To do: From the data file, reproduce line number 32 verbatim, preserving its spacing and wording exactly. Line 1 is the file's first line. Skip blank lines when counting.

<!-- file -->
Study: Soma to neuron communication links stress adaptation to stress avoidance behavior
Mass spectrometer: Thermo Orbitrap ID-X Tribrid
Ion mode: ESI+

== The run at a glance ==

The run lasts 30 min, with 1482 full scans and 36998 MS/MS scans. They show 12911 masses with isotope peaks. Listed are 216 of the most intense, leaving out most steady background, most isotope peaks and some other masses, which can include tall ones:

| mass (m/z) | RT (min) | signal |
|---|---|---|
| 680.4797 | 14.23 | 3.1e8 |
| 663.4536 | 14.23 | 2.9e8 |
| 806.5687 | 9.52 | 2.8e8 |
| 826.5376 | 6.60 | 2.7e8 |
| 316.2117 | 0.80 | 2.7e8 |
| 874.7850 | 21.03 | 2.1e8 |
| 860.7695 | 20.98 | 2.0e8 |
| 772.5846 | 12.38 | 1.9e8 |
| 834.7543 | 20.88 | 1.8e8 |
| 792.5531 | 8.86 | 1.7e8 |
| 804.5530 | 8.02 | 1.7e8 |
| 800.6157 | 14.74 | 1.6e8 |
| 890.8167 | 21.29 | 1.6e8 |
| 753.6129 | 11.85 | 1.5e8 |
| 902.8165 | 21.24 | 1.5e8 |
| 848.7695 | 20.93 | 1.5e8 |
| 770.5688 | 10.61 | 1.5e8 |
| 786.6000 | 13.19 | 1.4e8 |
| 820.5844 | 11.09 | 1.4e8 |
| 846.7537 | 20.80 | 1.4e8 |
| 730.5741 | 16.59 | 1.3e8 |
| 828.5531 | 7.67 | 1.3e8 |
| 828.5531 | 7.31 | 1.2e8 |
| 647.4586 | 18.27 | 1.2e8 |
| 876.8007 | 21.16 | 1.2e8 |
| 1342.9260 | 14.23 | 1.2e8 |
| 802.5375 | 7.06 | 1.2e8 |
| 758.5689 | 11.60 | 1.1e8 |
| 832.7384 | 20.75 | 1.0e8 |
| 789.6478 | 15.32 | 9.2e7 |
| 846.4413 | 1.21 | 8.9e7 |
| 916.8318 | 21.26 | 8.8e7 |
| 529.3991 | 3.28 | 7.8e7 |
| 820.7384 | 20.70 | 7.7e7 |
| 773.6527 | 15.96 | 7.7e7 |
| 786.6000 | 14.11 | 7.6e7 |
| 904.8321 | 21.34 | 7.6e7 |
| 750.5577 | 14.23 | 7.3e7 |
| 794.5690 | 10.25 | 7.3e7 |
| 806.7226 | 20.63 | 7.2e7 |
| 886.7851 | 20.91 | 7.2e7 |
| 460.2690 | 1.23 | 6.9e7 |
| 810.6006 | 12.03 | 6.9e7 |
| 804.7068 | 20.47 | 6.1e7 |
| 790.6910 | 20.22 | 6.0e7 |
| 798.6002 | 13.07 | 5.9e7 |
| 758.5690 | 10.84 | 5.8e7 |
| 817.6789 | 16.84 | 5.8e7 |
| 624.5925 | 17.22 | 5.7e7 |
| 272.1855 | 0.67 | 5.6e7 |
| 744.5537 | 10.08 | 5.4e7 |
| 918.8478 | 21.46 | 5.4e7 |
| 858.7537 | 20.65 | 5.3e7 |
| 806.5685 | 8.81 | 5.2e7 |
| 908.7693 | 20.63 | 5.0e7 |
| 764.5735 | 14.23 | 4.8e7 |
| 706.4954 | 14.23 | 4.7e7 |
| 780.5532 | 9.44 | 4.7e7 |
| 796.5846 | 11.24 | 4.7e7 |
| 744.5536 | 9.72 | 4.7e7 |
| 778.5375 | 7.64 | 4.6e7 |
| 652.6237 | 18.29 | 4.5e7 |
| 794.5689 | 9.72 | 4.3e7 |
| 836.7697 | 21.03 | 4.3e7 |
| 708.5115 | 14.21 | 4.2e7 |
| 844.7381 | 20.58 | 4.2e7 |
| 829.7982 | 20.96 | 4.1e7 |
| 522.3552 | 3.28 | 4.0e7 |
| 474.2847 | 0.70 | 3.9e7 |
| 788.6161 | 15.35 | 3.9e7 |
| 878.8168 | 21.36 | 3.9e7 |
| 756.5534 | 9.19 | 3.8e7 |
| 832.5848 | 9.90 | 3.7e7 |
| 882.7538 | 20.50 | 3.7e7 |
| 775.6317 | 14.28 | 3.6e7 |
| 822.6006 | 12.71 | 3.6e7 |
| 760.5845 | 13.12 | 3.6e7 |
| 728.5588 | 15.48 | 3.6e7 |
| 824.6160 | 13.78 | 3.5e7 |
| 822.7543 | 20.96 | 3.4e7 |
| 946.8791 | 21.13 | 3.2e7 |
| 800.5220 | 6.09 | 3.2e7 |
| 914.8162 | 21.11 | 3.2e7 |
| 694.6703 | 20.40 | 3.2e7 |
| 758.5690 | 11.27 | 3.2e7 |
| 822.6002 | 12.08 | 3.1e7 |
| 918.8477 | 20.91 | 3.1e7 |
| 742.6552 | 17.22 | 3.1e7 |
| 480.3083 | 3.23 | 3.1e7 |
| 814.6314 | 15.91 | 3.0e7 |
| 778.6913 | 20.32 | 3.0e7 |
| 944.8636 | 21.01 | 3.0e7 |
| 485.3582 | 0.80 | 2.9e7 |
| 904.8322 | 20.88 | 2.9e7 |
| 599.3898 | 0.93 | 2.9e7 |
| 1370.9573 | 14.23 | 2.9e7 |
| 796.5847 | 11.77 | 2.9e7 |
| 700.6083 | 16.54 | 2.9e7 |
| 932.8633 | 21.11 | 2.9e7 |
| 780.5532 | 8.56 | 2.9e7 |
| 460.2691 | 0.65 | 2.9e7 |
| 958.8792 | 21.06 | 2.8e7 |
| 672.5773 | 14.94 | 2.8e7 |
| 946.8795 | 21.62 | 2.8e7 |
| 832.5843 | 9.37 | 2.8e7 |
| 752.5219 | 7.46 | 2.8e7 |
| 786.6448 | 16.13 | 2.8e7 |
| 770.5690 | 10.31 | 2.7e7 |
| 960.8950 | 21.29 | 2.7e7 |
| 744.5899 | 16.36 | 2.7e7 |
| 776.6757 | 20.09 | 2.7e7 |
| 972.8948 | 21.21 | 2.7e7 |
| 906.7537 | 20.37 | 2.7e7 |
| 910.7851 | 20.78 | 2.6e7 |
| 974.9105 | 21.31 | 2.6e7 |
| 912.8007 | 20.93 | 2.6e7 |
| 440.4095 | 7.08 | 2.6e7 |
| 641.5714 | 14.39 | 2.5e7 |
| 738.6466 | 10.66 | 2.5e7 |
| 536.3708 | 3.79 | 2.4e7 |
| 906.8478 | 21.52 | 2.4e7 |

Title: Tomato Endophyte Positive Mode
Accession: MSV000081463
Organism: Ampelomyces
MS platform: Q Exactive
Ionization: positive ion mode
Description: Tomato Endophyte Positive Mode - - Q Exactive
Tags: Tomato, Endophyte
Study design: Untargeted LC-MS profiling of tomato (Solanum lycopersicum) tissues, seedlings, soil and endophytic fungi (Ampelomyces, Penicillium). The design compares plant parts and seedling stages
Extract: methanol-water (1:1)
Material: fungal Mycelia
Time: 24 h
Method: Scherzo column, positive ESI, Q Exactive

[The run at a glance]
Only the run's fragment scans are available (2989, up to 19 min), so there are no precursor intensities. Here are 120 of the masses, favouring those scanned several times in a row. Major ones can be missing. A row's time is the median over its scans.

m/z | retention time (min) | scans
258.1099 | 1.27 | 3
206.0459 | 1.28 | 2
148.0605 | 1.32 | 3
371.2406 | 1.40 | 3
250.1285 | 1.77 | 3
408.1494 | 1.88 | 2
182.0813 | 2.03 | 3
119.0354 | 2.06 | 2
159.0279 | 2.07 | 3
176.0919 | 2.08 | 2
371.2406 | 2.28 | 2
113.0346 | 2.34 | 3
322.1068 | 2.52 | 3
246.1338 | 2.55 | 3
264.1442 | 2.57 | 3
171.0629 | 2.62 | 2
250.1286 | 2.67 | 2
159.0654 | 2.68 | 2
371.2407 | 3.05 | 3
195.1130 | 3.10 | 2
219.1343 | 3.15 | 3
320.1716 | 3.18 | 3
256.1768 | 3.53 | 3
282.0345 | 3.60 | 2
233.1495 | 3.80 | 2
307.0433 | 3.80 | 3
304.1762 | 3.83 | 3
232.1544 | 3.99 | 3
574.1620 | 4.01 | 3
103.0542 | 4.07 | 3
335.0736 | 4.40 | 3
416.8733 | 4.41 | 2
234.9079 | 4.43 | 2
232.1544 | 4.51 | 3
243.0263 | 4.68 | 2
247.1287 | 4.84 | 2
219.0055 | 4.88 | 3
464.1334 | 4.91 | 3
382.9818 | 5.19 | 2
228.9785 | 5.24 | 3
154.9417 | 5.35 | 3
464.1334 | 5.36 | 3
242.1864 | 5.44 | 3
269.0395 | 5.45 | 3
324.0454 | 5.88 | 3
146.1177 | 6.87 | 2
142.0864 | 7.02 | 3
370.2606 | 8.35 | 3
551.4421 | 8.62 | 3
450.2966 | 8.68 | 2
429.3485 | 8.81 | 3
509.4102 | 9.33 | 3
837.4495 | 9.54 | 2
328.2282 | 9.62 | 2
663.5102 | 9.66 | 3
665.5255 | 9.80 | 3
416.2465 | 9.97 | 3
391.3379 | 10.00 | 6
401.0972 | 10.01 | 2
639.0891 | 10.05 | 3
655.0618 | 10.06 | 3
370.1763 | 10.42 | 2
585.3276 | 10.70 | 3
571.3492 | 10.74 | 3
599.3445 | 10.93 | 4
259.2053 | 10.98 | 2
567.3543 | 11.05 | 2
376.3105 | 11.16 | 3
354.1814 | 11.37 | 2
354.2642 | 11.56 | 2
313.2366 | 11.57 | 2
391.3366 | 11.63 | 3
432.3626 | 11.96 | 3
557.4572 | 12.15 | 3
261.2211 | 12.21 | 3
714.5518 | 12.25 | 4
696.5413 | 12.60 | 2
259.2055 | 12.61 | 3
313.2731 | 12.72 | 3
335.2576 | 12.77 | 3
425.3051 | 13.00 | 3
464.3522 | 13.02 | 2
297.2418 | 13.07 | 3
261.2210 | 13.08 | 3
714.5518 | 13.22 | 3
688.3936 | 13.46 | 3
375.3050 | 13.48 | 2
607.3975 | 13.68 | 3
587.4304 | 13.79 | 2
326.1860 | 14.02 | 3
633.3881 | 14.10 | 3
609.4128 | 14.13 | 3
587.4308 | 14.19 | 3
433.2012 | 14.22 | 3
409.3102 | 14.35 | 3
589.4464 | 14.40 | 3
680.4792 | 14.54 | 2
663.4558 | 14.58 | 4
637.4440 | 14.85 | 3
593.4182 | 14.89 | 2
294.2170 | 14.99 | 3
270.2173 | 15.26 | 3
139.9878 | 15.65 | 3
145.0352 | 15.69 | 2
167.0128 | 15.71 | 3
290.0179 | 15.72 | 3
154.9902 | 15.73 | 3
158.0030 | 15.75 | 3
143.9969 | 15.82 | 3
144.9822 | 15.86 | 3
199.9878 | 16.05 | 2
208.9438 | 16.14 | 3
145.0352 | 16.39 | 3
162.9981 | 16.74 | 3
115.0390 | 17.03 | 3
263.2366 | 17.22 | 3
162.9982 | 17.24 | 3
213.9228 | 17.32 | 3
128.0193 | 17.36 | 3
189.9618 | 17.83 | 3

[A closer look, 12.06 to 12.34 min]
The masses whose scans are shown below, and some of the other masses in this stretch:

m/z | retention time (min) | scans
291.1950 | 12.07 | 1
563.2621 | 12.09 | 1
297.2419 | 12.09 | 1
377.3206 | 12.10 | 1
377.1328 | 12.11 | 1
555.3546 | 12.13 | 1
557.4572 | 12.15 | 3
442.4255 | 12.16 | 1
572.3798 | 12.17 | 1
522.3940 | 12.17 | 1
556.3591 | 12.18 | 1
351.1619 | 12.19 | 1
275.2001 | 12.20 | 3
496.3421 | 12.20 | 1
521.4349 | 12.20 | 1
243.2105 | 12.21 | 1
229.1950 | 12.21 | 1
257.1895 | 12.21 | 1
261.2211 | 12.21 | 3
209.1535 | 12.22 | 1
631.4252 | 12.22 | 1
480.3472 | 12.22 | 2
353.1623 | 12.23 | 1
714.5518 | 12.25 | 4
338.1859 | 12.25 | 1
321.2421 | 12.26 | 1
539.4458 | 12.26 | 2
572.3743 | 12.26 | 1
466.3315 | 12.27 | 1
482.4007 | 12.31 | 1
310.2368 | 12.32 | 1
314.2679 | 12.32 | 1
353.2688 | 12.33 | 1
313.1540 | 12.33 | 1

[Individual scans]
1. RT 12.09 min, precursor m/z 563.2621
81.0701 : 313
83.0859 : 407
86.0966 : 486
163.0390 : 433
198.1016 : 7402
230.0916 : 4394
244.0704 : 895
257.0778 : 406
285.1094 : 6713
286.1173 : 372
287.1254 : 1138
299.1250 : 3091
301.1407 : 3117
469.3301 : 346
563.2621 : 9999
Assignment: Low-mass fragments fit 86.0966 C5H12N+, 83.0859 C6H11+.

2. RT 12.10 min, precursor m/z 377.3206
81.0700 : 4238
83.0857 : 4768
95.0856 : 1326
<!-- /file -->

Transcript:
| 876.8007 | 21.16 | 1.2e8 |